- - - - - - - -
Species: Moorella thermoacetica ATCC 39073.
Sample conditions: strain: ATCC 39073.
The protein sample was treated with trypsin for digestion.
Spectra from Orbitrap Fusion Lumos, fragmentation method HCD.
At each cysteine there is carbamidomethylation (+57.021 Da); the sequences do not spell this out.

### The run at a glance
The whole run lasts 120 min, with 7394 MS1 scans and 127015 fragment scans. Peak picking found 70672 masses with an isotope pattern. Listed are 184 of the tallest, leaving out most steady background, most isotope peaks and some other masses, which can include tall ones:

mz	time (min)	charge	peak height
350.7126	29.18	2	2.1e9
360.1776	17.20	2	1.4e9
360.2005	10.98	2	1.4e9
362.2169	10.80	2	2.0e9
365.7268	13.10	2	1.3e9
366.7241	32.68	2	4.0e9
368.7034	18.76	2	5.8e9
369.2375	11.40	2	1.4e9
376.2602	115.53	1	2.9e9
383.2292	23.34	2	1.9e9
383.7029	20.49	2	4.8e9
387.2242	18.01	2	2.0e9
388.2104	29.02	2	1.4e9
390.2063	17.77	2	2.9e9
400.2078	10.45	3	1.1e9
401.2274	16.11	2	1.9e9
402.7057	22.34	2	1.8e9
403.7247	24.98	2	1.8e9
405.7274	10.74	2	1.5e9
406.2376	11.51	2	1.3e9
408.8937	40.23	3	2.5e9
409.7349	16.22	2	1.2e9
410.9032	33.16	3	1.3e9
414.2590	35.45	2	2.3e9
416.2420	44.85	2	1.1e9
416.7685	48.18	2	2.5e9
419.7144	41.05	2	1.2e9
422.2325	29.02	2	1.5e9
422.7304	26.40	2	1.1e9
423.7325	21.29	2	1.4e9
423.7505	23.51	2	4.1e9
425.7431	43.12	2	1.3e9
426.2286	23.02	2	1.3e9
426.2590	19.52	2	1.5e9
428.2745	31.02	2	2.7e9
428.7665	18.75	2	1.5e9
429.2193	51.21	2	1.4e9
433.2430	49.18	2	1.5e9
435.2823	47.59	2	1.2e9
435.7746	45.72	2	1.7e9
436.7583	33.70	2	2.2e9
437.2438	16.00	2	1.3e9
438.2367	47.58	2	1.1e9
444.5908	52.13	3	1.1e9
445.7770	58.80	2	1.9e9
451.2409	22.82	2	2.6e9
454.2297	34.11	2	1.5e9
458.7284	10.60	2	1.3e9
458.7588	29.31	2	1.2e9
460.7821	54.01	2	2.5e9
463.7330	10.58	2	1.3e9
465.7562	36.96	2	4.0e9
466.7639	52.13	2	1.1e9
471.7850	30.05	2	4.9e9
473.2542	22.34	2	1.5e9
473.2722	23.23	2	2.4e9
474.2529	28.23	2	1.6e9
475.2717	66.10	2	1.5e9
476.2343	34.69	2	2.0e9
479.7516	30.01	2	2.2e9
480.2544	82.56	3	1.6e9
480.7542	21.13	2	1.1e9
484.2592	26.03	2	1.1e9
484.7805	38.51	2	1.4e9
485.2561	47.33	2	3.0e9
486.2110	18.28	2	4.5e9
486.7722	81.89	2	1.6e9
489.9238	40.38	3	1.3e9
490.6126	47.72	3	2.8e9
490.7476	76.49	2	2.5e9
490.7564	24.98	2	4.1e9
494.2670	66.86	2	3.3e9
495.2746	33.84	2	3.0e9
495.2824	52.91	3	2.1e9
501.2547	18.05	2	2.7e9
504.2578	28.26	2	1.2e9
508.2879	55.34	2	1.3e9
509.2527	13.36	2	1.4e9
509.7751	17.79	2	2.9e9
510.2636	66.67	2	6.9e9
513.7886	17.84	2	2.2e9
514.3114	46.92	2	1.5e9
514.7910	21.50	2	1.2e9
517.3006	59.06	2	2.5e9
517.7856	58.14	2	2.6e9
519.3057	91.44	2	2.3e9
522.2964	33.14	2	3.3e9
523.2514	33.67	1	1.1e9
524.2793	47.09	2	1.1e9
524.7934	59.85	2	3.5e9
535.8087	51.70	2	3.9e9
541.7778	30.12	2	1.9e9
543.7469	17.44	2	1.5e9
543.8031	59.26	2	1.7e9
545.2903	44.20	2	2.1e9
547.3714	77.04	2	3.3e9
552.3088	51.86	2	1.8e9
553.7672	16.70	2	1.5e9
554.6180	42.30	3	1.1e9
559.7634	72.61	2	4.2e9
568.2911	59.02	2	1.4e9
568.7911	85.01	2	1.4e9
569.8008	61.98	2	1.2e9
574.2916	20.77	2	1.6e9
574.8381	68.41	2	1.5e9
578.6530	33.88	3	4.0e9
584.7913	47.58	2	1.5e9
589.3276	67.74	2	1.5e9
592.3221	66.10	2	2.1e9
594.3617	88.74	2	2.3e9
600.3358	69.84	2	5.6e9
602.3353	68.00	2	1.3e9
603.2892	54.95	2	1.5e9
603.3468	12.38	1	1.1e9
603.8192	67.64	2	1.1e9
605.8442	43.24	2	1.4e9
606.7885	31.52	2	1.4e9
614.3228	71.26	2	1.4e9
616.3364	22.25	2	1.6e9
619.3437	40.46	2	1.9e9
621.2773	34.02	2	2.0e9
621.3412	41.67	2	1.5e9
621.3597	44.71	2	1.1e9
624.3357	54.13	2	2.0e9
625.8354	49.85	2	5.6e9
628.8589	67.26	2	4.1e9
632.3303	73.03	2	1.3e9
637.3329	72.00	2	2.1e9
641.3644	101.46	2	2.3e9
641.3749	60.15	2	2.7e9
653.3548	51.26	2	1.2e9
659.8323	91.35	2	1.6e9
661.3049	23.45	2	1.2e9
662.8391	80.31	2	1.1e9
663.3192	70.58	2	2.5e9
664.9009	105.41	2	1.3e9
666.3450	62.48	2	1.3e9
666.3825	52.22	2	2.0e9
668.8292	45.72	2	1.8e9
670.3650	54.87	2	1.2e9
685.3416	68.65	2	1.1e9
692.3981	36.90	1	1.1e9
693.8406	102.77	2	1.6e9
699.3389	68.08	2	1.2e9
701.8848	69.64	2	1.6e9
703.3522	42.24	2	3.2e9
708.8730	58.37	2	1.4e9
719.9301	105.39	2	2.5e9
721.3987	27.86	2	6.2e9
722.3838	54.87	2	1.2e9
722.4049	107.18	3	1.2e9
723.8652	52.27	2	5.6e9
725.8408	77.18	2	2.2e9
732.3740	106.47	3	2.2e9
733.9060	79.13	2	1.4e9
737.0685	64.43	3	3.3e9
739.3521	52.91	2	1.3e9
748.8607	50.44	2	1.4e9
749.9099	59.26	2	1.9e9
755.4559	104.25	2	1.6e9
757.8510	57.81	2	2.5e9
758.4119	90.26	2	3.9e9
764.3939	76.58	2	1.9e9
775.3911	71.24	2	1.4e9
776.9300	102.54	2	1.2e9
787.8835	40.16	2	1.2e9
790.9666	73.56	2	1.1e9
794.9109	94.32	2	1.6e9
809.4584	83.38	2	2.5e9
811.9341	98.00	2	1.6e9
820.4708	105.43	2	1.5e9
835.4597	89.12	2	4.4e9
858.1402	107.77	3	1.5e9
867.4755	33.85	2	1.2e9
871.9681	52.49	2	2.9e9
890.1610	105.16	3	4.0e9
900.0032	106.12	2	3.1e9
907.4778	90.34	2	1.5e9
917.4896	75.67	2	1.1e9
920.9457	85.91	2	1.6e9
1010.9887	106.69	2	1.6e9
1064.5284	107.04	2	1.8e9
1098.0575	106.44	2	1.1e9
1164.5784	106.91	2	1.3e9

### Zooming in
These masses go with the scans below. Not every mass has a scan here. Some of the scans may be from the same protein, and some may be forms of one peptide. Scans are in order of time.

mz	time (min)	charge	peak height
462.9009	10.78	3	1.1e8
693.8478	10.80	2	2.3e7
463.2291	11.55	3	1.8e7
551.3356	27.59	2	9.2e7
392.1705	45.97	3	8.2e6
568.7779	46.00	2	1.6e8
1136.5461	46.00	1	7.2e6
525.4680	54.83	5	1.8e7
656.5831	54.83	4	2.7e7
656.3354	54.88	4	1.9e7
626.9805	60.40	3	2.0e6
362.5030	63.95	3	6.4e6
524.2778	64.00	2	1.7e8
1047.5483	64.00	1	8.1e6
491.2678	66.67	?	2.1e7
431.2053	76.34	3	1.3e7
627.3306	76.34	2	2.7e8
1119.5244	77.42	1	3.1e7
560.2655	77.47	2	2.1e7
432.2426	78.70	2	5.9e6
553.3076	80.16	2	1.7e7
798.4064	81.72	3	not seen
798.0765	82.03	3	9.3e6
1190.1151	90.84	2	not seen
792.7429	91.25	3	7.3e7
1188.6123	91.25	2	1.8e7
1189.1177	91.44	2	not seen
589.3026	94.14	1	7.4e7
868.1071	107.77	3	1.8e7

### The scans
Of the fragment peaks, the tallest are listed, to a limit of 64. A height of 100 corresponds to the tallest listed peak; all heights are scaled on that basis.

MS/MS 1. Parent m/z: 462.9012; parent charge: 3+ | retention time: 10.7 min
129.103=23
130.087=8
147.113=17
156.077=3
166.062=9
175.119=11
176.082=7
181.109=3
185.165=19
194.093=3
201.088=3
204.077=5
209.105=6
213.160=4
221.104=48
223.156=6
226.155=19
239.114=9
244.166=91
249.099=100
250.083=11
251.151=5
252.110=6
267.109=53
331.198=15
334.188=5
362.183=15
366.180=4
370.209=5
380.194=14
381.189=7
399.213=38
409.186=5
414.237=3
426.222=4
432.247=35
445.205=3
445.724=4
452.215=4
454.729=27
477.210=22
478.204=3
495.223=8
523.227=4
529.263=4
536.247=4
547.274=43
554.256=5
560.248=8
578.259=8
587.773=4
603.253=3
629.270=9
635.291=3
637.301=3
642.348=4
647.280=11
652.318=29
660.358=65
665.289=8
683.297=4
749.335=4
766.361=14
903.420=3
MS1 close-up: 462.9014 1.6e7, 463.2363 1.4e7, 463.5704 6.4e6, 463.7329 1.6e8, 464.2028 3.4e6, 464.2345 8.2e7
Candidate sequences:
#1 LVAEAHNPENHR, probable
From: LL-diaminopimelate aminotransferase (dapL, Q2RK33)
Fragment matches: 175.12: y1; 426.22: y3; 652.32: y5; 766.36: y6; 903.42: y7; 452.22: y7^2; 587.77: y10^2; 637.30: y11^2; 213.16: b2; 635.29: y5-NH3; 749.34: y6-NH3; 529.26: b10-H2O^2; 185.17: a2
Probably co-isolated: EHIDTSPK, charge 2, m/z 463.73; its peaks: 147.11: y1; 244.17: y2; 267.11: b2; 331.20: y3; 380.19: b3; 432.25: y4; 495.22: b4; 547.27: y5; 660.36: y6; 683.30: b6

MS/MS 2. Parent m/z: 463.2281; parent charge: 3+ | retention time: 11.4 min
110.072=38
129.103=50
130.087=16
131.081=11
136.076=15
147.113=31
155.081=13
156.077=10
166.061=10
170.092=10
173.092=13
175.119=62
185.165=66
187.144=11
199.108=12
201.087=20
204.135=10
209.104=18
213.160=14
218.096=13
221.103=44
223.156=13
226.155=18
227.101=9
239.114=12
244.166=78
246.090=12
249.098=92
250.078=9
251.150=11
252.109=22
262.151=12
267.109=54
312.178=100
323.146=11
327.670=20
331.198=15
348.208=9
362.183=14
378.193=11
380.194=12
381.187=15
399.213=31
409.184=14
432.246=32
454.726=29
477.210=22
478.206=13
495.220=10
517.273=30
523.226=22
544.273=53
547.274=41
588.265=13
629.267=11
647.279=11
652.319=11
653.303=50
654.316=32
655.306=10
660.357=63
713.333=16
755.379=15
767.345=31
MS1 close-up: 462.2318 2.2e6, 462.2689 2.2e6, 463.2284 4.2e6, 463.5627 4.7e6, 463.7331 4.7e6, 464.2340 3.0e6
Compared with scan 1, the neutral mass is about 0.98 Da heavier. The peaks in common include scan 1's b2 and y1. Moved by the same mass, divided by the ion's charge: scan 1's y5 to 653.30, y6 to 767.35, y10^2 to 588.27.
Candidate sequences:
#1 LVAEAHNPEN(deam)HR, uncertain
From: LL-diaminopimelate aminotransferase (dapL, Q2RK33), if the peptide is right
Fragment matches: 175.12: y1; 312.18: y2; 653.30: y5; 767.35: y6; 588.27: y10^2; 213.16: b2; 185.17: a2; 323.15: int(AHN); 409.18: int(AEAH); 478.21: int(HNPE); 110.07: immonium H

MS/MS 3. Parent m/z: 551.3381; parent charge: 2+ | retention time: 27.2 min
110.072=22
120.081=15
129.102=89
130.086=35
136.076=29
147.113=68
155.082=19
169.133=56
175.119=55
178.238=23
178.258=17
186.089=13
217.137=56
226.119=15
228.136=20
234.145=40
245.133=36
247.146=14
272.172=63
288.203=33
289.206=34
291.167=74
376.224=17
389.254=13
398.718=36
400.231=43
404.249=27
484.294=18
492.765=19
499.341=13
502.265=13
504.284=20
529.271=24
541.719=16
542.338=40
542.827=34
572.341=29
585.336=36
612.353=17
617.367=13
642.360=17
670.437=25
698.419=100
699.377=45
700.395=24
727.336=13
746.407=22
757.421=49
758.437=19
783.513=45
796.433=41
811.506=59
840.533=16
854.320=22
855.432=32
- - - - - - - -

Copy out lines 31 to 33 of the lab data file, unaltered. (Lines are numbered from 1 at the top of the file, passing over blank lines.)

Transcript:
410.9032	33.16	3	1.3e9
414.2590	35.45	2	2.3e9
416.2420	44.85	2	1.1e9